When Failure Is Misunderstood

What if “fail fast, fail often” is wrong?

When Failure Is Misunderstood
“Fail fast, fail often”

The, now famous, phrase originated as a startup ideology that has significantly lost its meaning to a lot of people over time. Many seem to believe – if that’s just posturing to seem like they ‘get’ the current philosophy isn't clear – that the actual goal is to fail. I think that’s rather missing the point.

Failure isn't a goal — but the idea behind ‘fail fast, fail often’ is that as a species we are quite terrified of failure – whether large or small. We panic and stress. We worry and hide from the stress we create, formed by the pressure of constantly trying to succeed. This pressure shouldn't be seen as normal and in certain situations – be it academic or business – can cause serious mental and physical health issues. The trouble is though that most of this pressure is self-inflicted – well, in a sense. We feel that society is constantly applying pressure for us to be the best, and always succeed.

But we know that life isn't like that. Despite all our appearances, failure does happen – sometimes through no fault of our own. External circumstances, unexpected events and, to be honest, naivety all play their roles in these failures. Maybe there could have been something that we could have done to avoid what happened, and as tough as the situation may be, we can learn from it. There will always be an angle where instead of letting guilt, regret and stress rule your life – you can rephrase the situation and find a positive.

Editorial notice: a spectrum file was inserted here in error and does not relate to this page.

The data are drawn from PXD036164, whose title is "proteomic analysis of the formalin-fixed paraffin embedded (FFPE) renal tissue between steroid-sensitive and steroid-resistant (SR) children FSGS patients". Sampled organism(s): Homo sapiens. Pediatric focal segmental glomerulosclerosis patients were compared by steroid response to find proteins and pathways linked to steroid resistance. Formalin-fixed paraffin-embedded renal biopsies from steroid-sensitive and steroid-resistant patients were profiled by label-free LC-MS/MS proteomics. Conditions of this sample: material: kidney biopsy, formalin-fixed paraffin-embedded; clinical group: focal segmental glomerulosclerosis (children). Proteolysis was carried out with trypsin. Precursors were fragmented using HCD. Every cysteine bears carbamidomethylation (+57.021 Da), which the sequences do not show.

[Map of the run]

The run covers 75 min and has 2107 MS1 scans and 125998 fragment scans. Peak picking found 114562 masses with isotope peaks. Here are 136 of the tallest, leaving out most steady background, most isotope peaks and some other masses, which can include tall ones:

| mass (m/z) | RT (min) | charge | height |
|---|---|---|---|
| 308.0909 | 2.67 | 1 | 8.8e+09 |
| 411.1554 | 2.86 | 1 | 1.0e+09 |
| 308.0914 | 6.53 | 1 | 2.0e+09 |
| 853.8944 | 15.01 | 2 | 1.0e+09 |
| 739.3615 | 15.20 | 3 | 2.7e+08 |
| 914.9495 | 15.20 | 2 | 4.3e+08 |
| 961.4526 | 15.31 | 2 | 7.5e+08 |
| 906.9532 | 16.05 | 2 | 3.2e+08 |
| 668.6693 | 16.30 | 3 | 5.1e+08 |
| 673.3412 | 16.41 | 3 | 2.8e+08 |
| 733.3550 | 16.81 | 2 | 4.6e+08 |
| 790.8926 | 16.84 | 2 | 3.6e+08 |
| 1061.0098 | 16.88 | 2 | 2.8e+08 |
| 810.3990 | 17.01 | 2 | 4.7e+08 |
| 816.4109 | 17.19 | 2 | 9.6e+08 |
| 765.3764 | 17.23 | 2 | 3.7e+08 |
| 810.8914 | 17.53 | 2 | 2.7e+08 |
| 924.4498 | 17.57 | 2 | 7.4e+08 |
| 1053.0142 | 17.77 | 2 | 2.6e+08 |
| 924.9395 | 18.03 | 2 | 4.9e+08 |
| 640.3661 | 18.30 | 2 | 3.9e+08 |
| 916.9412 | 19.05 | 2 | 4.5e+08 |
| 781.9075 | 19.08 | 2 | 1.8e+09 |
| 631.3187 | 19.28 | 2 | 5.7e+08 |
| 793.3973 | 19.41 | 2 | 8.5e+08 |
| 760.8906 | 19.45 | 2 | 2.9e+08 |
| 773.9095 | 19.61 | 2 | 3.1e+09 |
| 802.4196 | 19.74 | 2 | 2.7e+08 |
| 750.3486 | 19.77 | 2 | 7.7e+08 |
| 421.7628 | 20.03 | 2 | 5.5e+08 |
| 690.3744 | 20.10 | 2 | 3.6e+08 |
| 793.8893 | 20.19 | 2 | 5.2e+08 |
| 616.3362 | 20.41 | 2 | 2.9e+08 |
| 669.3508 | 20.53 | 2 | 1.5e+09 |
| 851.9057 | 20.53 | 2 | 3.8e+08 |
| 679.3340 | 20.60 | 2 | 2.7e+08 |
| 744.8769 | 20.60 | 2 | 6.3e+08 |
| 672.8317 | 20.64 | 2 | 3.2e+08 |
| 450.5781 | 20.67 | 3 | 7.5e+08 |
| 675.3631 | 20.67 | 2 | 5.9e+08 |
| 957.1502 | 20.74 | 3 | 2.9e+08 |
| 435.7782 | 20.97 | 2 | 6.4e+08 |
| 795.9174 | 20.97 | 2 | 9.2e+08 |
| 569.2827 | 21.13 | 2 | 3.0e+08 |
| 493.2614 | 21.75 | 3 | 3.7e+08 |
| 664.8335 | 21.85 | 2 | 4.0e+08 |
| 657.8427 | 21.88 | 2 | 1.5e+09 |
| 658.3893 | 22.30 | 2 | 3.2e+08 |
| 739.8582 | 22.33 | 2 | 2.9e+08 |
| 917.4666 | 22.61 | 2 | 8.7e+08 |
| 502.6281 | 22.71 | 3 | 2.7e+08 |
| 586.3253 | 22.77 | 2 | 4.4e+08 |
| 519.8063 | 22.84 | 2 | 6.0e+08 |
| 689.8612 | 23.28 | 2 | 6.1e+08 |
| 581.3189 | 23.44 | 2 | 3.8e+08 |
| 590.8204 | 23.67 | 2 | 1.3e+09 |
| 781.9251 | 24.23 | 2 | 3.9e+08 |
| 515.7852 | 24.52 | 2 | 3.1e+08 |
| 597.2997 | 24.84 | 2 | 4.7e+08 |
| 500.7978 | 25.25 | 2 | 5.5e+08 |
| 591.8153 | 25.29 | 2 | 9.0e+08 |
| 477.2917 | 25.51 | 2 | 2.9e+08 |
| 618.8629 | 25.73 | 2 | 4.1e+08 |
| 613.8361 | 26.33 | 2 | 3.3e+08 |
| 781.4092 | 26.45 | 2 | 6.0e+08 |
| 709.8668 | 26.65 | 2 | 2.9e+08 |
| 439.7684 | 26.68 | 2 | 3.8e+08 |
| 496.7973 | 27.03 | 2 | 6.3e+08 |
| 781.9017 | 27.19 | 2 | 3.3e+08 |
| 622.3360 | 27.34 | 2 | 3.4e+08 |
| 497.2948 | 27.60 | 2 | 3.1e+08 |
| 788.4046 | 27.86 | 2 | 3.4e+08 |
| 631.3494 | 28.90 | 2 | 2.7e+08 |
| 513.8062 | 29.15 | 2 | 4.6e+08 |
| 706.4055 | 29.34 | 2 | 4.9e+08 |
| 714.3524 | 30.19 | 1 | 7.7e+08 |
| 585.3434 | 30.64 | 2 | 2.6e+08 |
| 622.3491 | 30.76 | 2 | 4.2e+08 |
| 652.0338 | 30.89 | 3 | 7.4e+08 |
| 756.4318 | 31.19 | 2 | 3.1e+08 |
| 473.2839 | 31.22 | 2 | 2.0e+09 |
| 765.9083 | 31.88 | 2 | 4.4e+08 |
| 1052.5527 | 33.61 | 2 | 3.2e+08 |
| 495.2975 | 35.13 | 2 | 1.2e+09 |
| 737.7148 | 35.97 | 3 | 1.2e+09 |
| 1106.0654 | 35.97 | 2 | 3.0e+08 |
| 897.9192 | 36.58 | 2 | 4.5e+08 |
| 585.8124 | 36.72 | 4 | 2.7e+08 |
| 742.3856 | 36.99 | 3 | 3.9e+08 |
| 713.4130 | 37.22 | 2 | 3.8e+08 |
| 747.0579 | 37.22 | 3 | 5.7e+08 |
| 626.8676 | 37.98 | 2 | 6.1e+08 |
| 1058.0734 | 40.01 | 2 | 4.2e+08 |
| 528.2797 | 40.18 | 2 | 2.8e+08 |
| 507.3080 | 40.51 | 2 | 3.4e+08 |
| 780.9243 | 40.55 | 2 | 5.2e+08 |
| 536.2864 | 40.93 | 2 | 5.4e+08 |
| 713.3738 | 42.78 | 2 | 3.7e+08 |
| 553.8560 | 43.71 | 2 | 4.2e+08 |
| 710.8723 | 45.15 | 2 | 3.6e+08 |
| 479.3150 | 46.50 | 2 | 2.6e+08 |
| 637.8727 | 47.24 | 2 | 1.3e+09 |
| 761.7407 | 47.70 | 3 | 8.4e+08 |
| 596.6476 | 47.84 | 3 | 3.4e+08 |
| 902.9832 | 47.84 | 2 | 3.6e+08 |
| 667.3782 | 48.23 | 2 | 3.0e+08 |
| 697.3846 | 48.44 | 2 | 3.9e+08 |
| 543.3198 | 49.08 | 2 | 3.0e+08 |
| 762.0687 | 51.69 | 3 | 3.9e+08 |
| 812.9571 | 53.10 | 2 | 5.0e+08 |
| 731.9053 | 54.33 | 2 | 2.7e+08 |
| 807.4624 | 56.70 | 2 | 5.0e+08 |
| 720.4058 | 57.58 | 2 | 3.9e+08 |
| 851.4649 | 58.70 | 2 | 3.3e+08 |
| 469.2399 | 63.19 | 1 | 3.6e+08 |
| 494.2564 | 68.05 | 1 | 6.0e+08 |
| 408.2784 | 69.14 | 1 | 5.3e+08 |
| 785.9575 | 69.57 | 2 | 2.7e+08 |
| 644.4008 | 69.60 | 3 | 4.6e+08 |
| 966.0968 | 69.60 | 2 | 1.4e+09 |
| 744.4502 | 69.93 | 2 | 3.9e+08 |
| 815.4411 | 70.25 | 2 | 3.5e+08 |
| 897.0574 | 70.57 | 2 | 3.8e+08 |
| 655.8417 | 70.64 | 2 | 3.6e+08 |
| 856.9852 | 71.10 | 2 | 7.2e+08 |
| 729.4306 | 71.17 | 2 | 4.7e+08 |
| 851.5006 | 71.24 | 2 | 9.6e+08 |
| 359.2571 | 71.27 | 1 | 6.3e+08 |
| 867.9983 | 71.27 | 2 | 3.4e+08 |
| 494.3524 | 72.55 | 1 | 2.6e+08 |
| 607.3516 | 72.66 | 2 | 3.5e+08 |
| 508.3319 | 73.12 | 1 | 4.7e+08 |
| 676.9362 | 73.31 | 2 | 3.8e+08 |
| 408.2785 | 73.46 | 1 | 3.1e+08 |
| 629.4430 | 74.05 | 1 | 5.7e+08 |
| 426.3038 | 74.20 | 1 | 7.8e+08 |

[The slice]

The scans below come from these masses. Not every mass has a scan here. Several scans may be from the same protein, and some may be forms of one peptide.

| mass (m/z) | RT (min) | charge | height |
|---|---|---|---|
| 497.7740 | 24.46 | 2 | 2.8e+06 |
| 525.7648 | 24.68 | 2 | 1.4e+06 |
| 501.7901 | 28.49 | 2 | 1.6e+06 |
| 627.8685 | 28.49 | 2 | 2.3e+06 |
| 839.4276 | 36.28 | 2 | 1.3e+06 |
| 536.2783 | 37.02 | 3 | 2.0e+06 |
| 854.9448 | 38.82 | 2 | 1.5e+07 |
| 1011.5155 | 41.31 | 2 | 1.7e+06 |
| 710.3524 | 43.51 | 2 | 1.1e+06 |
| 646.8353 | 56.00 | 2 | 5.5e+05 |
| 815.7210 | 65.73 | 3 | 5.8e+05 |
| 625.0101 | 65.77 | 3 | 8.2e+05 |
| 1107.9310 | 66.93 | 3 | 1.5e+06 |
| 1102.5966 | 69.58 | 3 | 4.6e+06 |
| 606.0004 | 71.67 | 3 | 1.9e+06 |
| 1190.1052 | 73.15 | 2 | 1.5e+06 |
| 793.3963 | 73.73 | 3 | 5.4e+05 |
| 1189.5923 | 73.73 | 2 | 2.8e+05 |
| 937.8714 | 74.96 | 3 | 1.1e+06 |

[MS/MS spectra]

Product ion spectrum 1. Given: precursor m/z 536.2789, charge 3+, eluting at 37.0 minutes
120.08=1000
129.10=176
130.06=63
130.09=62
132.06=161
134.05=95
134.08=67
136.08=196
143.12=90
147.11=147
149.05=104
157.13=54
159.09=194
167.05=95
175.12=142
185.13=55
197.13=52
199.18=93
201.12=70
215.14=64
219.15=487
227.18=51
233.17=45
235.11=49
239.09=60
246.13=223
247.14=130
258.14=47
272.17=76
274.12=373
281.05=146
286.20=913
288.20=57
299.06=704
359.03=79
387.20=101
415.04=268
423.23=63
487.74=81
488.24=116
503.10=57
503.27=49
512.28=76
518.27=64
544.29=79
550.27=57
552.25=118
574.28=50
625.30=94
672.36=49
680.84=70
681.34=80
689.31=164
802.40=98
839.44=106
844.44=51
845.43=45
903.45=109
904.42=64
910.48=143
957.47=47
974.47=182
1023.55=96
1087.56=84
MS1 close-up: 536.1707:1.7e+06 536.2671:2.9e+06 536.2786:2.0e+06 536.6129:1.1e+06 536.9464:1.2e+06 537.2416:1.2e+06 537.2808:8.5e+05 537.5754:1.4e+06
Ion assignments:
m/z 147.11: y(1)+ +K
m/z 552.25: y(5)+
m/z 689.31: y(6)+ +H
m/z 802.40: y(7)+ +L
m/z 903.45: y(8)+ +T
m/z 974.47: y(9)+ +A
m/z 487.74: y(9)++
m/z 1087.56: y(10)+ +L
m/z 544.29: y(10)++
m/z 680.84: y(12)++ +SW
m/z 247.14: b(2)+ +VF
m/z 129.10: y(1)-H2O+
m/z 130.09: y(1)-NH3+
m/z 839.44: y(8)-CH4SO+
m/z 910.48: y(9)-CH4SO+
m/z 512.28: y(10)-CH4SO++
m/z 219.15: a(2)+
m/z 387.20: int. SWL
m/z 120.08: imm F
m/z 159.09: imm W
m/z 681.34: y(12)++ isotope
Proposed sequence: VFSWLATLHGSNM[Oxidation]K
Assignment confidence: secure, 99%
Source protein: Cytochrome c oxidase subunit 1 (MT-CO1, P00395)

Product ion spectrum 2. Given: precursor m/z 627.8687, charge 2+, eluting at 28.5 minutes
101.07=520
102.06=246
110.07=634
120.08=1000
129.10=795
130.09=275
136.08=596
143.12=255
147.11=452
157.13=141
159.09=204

Sometimes it can be difficult to see. It may not be immediately obvious. It may take a long while before you can see it. But, it will be there.

We often worry about what others will think of us if we fail. What we don’t recognise though is that when the people around us fail, we barely register it. We don’t begin to view them as failures, in fact, we have greater respect for them when they find a way to bounce back. We need to apply more of our own views on the world to ourselves.

Being able to break the shackles of the social pressure to succeed is important. Taking risks, being emboldened – these are the aspirations we want. Instead of aiming for failure as though it were some holy rite of passage to success, we should be empowered – knowing that if the worst should happen and we fail, we take the lessons and continue on our path to our own success.